The ones who speak about Dhamma
but do not practice themselves
are like farmers
counting the cows of others..
Dhammapada: verse 19
It's easy to be philosophical with someone else's life!
Just let go
Often we feel disconnected from the lives of others. We see people who seem to have so much good fortune and success in the material sense that we wonder how they could ever complain about their life. We fail to realise that suffering and unhappiness are aspects of mind common to all beings, and that our judgements are really only a manifestation of our own jealousies, fears and insecurities. It is so easy to tell others just to 'let go' of some emotional crisis and then to explain exactly what we would do in their situation. However, we fail to realise that if we were in their situation we would respond in exactly the same way.
Without that feeling of connectedness we will always find ourselves in a position of judging and commenting on the lives of others without truly understanding the difficulty that those others may face. Life is life and suffering is suffering. When we understand these truths intuitively we can be at peace and give service to everyone around us.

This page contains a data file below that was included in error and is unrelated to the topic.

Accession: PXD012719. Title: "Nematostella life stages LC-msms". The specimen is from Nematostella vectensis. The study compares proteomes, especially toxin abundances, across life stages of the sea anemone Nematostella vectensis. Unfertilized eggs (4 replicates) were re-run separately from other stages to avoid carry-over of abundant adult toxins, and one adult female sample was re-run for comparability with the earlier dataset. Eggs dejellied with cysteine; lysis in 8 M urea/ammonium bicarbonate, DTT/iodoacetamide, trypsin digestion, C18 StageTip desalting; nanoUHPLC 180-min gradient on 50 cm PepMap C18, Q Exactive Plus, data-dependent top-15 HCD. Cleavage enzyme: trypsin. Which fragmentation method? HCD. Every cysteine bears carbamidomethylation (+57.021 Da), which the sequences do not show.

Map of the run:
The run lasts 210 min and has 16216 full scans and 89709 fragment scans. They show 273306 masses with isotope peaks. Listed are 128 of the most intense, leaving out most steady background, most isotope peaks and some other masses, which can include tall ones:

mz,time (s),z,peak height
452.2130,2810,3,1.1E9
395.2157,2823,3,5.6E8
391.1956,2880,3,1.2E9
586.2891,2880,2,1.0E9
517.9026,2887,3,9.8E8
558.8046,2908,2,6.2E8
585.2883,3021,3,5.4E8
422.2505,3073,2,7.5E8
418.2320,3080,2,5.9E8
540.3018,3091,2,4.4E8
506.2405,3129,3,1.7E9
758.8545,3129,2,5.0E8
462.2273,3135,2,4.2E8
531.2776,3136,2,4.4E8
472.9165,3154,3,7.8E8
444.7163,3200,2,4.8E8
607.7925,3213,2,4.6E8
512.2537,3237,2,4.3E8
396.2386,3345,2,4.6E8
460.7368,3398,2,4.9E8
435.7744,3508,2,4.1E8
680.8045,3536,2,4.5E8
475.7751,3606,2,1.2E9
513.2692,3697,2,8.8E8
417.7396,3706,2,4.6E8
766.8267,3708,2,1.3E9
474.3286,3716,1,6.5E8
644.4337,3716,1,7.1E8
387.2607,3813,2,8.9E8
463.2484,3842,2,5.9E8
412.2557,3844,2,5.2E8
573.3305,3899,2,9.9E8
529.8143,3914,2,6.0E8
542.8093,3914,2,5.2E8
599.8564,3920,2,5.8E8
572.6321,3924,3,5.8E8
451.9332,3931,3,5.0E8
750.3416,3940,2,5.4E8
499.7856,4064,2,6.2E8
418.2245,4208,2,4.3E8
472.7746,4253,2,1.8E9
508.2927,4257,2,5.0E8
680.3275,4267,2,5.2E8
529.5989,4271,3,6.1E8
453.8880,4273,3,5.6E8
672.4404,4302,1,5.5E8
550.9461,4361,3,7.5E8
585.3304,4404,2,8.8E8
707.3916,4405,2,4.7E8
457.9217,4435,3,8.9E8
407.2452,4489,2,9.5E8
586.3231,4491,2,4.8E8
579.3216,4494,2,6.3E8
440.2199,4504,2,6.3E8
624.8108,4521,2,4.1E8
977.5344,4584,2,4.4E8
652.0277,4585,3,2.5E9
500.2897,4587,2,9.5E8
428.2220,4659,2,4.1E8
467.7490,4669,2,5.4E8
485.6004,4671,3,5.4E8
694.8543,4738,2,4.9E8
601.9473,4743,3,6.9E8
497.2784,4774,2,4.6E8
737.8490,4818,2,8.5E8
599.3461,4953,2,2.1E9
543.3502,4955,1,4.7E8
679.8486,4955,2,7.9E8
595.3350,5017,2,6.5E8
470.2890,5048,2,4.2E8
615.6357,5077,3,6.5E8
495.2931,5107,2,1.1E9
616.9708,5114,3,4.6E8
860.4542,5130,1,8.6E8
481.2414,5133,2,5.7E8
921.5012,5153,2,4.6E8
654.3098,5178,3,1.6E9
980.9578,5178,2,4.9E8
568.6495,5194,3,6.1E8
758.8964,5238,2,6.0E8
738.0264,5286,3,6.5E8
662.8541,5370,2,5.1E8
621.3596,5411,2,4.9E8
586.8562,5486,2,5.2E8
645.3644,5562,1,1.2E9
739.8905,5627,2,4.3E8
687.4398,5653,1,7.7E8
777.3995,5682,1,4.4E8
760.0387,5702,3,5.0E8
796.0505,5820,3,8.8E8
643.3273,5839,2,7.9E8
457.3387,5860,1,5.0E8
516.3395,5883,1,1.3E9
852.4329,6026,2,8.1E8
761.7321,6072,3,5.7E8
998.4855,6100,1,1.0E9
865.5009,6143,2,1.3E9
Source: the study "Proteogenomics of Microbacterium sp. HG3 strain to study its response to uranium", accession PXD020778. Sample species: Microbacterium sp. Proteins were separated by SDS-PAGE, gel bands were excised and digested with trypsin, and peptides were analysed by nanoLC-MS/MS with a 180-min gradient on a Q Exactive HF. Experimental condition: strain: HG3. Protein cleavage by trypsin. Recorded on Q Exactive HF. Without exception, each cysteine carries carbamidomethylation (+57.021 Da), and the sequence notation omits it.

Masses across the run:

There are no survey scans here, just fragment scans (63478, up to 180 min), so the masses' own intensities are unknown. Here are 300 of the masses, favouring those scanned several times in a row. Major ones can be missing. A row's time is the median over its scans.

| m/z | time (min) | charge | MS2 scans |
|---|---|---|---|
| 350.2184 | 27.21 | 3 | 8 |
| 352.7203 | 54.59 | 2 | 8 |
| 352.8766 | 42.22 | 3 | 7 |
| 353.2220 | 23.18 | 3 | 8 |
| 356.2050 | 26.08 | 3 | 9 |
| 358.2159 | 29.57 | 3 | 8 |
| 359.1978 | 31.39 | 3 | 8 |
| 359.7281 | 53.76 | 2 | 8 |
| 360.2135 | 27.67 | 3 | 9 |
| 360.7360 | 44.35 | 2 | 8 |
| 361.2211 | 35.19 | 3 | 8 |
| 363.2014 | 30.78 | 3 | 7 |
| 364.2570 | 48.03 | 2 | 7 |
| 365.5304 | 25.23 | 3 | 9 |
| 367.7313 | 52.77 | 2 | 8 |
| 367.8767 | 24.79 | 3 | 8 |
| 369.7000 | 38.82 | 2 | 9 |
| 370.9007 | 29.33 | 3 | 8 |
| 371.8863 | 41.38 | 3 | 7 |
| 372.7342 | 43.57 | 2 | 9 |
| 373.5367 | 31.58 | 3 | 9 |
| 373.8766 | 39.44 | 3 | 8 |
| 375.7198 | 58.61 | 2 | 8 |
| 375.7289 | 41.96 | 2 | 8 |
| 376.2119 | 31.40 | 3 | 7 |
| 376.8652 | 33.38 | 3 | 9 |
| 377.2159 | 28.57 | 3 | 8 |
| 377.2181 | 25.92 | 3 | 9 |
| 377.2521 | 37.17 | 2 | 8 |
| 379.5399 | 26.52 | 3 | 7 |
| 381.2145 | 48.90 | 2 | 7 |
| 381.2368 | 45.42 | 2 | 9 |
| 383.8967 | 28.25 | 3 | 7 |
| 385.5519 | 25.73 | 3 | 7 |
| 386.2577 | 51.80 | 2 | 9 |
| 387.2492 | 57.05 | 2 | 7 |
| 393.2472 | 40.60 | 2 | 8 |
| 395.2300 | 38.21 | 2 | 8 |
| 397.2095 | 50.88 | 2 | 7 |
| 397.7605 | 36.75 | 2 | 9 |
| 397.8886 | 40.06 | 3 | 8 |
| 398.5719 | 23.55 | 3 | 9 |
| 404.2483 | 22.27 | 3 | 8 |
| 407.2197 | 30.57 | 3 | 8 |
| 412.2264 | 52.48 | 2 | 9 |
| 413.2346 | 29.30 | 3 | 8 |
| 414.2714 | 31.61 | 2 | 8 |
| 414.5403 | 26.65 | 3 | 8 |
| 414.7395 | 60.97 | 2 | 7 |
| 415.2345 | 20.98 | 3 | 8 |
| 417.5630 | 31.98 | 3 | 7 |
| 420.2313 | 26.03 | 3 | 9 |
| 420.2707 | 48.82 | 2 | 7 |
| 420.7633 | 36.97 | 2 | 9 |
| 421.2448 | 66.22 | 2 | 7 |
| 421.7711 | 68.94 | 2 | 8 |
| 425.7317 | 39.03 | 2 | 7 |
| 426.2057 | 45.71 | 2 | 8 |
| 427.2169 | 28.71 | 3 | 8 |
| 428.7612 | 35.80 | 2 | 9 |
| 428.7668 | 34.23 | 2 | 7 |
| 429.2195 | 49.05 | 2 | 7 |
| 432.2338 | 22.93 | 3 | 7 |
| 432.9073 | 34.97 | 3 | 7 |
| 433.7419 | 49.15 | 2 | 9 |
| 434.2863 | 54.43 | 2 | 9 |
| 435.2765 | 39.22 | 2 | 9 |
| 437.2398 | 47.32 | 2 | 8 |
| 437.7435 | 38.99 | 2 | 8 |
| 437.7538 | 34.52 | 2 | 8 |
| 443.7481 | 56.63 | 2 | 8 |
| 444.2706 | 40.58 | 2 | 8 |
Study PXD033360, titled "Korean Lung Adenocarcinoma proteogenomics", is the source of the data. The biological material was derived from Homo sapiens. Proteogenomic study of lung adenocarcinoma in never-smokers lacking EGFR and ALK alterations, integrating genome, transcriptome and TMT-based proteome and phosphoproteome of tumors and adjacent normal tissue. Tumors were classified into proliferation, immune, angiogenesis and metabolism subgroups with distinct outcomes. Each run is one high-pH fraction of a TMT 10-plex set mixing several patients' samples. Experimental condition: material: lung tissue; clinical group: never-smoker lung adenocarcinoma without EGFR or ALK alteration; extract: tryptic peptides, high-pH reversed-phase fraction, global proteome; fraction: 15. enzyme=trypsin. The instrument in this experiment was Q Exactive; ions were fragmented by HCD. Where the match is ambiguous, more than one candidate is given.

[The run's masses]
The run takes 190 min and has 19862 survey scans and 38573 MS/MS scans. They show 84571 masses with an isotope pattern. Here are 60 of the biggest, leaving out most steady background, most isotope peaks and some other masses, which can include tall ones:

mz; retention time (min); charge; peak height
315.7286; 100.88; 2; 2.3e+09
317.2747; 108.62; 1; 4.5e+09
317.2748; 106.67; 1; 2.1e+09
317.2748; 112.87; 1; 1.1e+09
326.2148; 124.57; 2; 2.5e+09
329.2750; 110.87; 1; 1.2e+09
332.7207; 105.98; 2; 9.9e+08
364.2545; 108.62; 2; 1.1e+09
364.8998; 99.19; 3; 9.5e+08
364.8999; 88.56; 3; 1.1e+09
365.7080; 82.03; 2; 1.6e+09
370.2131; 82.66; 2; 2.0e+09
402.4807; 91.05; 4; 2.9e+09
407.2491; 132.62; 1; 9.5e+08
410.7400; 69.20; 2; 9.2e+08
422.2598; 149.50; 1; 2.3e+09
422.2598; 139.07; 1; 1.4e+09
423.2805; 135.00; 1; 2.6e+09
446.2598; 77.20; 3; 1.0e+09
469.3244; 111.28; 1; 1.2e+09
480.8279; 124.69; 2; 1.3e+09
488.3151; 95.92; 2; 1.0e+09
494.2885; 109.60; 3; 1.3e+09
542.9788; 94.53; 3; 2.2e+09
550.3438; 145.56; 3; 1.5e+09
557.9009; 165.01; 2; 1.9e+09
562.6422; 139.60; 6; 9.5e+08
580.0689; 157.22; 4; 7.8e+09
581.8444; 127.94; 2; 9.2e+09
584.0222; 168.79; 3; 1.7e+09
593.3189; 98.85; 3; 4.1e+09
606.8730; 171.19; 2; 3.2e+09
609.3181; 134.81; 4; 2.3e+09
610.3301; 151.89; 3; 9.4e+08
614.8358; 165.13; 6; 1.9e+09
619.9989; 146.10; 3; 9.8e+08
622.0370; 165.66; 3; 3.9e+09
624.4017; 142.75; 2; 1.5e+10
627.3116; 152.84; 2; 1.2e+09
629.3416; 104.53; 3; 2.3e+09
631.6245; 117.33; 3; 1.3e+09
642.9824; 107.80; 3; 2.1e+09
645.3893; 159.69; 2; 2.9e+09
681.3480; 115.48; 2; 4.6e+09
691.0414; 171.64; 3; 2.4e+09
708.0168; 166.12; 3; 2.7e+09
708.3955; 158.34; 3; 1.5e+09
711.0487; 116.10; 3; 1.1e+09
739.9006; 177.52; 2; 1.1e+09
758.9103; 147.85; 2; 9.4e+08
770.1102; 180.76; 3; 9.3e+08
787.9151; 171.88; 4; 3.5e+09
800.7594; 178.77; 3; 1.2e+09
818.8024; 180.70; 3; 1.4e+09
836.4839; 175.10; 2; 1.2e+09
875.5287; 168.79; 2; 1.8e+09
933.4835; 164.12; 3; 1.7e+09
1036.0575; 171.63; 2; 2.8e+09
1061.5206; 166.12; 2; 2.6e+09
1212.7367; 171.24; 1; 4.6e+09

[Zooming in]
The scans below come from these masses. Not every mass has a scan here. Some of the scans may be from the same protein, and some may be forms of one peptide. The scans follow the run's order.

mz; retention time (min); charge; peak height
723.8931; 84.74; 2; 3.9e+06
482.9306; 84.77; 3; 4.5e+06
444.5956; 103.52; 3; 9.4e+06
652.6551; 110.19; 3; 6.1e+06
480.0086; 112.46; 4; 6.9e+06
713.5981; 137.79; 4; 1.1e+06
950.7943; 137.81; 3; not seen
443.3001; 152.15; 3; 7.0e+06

Without this intuitive connectedness, often called Oneness, we will always feel anxious and fearful when others are different to us and express that difference through social and cultural behaviour.
Pointing the finger of blame is always an easy thing to do.
We meet moments in our life which are unpleasant for us and immediately look to the other person and say 'it's your fault that I am unhappy'.
Not only is this not true, it never can be true. The world that we experience is completely unique and personal to us. No one can give happiness to us, nor can anyone take it away. No one can break our heart and no one can make is fall in love. Only we have the power to do these things.
Of course, when we live in our sleep we are completely unaware of our own self responsibility and so we continually give away our personal power to everyone and everything around us. We fail to see that in reality, we are always the architect of our own internal world and that our happiness and our unhappiness comes only come from ourselves. At the end of the Buddha's great teaching of meditation ( Maha Satipatthana Sutta ) he tells us that with continued practice and understanding we will realise a beautiful and profound truth – the truth of connectedness: 'As it is for me, so it is for others'.
Only when we are able to live in harmony with our own reality will we truly be able to live in harmony with the reality of others, and so bring something truly beneficial to the world.
Our Dhamma life always begins with understanding ourselves so that we can understand others. To know ourselves, so that we can know others, and to love ourselves, so that we can love others.
This is the beauty of Dhamma.
May all beings be happy.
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